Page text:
When was the last time that you allowed an age-based bias to infiltrate your hiring practices? Your first thought is likely, “I would never allow bias to affect my hiring decisions”; however, it happens more often than we would like to admit. Maybe you have thought that a candidate was too young to fill a position due to a lack of commonality with others in the office or a lack of experience. Similarly, you may have thought about how an older candidate was not equipped to use newer technology or to learn a new system. When hiring for your team, it is crucial that you see past these age-based biases to find the value in each qualified candidate, regardless of age.

Old, young, or somewhere in between, each individual has perspectives, knowledge and skills that they can contribute to a team. Limitations should not be placed upon candidates based on their age; instead, their strengths should be acknowledged and incorporated to create a successful team. The following are a few reasons that you should incorporate age diversity into your hiring practices.

1.Differing Perspectives: What comes to mind when you think of differing perspectives? Conflict? Lack of comradery? It can be difficult to view adding a new team member with differing perspectives as a beneficial hiring decision; however, companies with employees of varying ages benefit from the range of perspectives that their employees offer. It’s not just the youngsters who are gaining insight from the perspectives of their more mature peers, it is also older generations learning from their younger team members. For example, while older generations tend to stay with one company for practically their entire career, younger generations are moving companies and job hopping more frequently. Through having age diversity within your company, you will have team members who have seen what works for a company long term paired with new ideas for success coming in to the company. Although it can be difficult to bridge the age gap so that team members are open to hearing differing perspectives, if facilitated and encouraged, it is invaluable.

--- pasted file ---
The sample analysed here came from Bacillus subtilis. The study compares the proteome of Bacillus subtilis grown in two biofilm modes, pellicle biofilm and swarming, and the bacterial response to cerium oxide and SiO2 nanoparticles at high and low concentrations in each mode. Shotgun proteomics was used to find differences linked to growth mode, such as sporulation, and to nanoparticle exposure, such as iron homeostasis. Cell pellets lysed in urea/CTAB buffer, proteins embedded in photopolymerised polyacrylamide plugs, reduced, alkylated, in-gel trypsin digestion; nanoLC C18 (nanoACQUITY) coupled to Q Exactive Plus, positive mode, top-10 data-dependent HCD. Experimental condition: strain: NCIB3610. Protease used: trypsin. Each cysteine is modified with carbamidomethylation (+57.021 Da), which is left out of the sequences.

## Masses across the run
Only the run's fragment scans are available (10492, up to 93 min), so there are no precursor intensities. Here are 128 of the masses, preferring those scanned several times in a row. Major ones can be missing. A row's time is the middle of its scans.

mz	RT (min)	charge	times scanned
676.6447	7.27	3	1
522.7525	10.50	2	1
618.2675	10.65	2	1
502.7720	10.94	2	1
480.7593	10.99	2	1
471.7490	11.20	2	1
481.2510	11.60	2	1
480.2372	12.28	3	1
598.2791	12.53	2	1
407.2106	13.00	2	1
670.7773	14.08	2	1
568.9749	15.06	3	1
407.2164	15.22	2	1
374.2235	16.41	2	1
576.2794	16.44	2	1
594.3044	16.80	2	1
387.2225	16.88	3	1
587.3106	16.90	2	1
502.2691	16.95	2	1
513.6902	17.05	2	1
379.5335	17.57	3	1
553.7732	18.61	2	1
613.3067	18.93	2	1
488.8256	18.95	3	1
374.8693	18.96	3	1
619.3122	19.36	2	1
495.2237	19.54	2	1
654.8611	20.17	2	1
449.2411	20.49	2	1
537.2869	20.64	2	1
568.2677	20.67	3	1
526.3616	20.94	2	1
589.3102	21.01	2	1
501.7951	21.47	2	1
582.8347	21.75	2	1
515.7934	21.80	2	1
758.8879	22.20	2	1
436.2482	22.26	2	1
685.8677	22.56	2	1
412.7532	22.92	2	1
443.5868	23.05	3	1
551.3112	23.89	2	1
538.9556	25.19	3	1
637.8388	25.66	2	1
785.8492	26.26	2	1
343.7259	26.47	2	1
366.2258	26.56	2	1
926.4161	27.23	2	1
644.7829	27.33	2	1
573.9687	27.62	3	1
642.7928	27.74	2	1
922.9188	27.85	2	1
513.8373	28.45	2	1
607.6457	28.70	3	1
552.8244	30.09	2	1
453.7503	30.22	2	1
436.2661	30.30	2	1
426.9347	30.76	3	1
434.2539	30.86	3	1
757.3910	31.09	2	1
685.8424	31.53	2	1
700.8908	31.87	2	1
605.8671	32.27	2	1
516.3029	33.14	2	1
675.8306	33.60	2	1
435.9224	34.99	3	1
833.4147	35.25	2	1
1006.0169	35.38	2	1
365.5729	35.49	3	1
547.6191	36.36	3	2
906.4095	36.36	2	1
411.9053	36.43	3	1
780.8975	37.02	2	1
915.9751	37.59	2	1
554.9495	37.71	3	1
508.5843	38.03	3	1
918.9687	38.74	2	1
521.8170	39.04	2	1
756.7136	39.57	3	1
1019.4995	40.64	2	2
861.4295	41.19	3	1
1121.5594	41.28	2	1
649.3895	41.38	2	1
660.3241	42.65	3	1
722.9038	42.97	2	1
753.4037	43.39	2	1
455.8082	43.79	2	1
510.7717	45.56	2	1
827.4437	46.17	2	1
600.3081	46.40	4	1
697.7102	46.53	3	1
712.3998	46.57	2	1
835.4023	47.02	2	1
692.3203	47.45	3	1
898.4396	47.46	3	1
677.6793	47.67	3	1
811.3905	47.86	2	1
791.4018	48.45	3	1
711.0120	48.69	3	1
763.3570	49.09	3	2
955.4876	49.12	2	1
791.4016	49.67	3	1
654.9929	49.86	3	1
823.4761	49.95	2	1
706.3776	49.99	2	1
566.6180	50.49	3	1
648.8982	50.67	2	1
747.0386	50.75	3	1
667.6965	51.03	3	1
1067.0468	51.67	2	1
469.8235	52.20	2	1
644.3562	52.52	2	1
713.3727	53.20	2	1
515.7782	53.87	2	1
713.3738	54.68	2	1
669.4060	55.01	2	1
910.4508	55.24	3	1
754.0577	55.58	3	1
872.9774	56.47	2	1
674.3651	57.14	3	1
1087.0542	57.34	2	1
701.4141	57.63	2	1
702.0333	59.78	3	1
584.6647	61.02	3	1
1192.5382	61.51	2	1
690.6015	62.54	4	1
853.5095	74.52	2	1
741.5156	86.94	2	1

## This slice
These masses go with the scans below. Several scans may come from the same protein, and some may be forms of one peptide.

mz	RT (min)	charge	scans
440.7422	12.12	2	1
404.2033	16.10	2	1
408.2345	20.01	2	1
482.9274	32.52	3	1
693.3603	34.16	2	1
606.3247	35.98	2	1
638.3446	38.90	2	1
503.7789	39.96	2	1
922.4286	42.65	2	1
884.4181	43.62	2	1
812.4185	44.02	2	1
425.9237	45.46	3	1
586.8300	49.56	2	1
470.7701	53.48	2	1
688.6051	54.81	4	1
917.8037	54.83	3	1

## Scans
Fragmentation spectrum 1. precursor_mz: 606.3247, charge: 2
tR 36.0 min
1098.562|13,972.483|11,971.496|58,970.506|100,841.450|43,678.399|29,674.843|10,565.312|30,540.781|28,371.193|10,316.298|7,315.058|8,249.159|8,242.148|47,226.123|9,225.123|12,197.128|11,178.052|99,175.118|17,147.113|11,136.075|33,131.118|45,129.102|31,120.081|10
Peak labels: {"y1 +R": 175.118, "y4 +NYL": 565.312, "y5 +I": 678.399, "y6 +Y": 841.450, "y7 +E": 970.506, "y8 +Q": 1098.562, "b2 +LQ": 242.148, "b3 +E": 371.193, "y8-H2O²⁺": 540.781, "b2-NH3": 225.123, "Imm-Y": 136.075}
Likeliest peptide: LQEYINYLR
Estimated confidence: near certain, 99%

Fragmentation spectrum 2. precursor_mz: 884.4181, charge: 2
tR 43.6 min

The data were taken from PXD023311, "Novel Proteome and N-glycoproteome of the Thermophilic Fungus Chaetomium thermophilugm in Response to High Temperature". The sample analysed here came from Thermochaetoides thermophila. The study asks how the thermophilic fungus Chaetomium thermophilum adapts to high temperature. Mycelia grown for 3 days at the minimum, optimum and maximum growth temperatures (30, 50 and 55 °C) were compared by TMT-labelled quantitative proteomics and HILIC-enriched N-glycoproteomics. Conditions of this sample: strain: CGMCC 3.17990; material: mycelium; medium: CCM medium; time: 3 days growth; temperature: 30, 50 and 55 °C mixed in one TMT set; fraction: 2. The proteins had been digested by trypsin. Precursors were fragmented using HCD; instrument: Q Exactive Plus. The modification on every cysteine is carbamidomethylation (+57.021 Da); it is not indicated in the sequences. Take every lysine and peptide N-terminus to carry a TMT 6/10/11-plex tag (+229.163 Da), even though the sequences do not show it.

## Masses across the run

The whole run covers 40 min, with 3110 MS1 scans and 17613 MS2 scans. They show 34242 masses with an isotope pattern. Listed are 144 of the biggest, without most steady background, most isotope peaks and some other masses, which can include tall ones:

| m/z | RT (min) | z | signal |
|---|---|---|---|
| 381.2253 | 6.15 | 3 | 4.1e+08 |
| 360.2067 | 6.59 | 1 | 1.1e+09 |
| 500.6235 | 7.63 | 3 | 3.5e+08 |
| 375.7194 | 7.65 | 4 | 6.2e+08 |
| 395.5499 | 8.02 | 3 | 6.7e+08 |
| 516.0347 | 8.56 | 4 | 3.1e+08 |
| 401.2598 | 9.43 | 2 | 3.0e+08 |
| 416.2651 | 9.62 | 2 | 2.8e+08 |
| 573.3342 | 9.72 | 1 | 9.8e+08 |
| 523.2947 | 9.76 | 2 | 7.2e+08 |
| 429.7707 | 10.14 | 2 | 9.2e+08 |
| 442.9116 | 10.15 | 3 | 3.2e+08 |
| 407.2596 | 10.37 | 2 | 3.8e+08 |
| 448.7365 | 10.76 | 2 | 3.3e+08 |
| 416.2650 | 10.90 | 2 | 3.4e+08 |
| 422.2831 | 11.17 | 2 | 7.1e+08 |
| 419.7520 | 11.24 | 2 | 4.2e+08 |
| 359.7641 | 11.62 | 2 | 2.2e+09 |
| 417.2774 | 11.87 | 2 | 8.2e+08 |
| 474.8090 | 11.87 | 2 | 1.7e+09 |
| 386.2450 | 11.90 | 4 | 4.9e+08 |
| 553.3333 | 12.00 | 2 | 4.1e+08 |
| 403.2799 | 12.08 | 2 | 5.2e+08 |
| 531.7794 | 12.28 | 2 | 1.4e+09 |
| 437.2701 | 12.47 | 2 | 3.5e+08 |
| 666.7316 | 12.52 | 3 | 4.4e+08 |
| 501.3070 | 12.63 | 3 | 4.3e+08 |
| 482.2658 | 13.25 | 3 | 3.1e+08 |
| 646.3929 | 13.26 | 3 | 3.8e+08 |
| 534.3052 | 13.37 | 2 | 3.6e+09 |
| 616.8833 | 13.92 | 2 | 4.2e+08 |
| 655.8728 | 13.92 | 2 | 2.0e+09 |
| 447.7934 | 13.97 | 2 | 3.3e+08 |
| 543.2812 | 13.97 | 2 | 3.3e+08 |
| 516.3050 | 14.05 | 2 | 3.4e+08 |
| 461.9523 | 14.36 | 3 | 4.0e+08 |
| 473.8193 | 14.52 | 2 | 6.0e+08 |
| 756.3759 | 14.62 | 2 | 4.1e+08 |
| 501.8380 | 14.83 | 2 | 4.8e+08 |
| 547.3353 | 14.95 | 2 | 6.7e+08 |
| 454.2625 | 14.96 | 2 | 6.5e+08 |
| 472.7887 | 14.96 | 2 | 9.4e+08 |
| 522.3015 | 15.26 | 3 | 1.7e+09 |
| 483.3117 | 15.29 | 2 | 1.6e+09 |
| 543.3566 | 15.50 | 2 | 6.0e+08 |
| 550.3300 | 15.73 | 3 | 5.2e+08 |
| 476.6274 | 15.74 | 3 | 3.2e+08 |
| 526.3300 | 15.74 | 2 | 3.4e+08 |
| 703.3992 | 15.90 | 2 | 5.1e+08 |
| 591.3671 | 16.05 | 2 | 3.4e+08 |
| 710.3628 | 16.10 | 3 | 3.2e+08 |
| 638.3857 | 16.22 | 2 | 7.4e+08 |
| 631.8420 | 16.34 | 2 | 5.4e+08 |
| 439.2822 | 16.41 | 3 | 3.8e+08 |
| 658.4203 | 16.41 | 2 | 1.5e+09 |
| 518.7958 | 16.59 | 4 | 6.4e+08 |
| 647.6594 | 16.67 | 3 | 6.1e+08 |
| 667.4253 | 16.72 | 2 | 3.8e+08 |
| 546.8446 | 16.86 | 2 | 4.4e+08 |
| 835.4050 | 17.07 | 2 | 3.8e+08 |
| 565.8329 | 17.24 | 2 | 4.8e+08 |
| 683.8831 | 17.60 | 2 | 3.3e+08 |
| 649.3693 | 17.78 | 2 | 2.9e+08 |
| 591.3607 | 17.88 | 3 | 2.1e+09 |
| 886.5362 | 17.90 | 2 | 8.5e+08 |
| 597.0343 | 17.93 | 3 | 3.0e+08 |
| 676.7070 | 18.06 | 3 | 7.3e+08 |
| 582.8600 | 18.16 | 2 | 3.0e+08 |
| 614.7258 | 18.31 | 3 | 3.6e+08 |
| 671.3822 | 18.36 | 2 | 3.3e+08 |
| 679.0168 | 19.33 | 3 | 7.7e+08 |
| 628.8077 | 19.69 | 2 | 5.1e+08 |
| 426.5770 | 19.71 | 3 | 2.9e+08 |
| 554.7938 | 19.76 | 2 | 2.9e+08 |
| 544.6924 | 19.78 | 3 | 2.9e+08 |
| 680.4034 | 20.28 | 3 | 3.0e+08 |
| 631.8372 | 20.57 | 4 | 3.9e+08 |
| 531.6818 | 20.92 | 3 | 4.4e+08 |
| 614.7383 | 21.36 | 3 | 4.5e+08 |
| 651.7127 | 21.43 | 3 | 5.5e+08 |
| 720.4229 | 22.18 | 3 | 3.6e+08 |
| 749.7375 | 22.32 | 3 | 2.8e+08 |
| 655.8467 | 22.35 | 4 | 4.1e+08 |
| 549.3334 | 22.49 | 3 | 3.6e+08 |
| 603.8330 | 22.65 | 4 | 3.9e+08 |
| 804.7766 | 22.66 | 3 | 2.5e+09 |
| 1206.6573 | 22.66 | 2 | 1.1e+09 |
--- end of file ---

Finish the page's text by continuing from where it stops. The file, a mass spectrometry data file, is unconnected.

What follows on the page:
2. Knowledge and Skills: Although we should not allow bias to deter us from making a quality hire, it would be a disservice to not even acknowledge that there are different skills and knowledge associated with each age group. For example, with Gen Z entering the workforce in droves, it is necessary to acknowledge that there may be benefits to hiring a member of the first generation to truly grow up with technology at their fingertips. Not only are members of Gen Z typically in tune with current technology, but there is also a level of comfortability that lends itself to learning and seeking new technology to utilize in their work. Rather than allowing yourself to think, “I can’t hire them, they don’t have enough real-world experience”, look past your bias and see what a younger generation can add to your team.

This does not mean that older generations do not have, or cannot acquire, tech knowledge and a new tech-based skillset; rather, it means that the biased thinking that you “can’t teach an old dog new tricks” may be preventing you from seeing the positives of working with someone from a generation that did not grow up with social media, email and texting. For example, you may think that hiring a more mature candidate will be difficult because the preferred communication within the company is primarily texting and emailing. Instead of letting that age-based bias prevent you from hiring them, consider that the interpersonal skills that they developed throughout their tech-less career could be crucial in communication with clients and customers.

3.Innovation: The best way to encourage innovation that leads to the creation of successful business practices is to incorporate fresh perspectives and knowledge with experience and tried and true practices. It is difficult to be innovative with the same ideas and opinions floating around the office, making age diversity one way to troubleshoot recurring issues and become a top competitor in your field.

While there are many benefits to creating an age diverse team, it comes with its own set of difficulties; however, with effective communication and involved management, the positives outweigh the negatives. The next time you find yourself allowing an age-based bias to discourage you from hiring a qualified candidate, consider instead how the diversity in their age can add to the success of your team.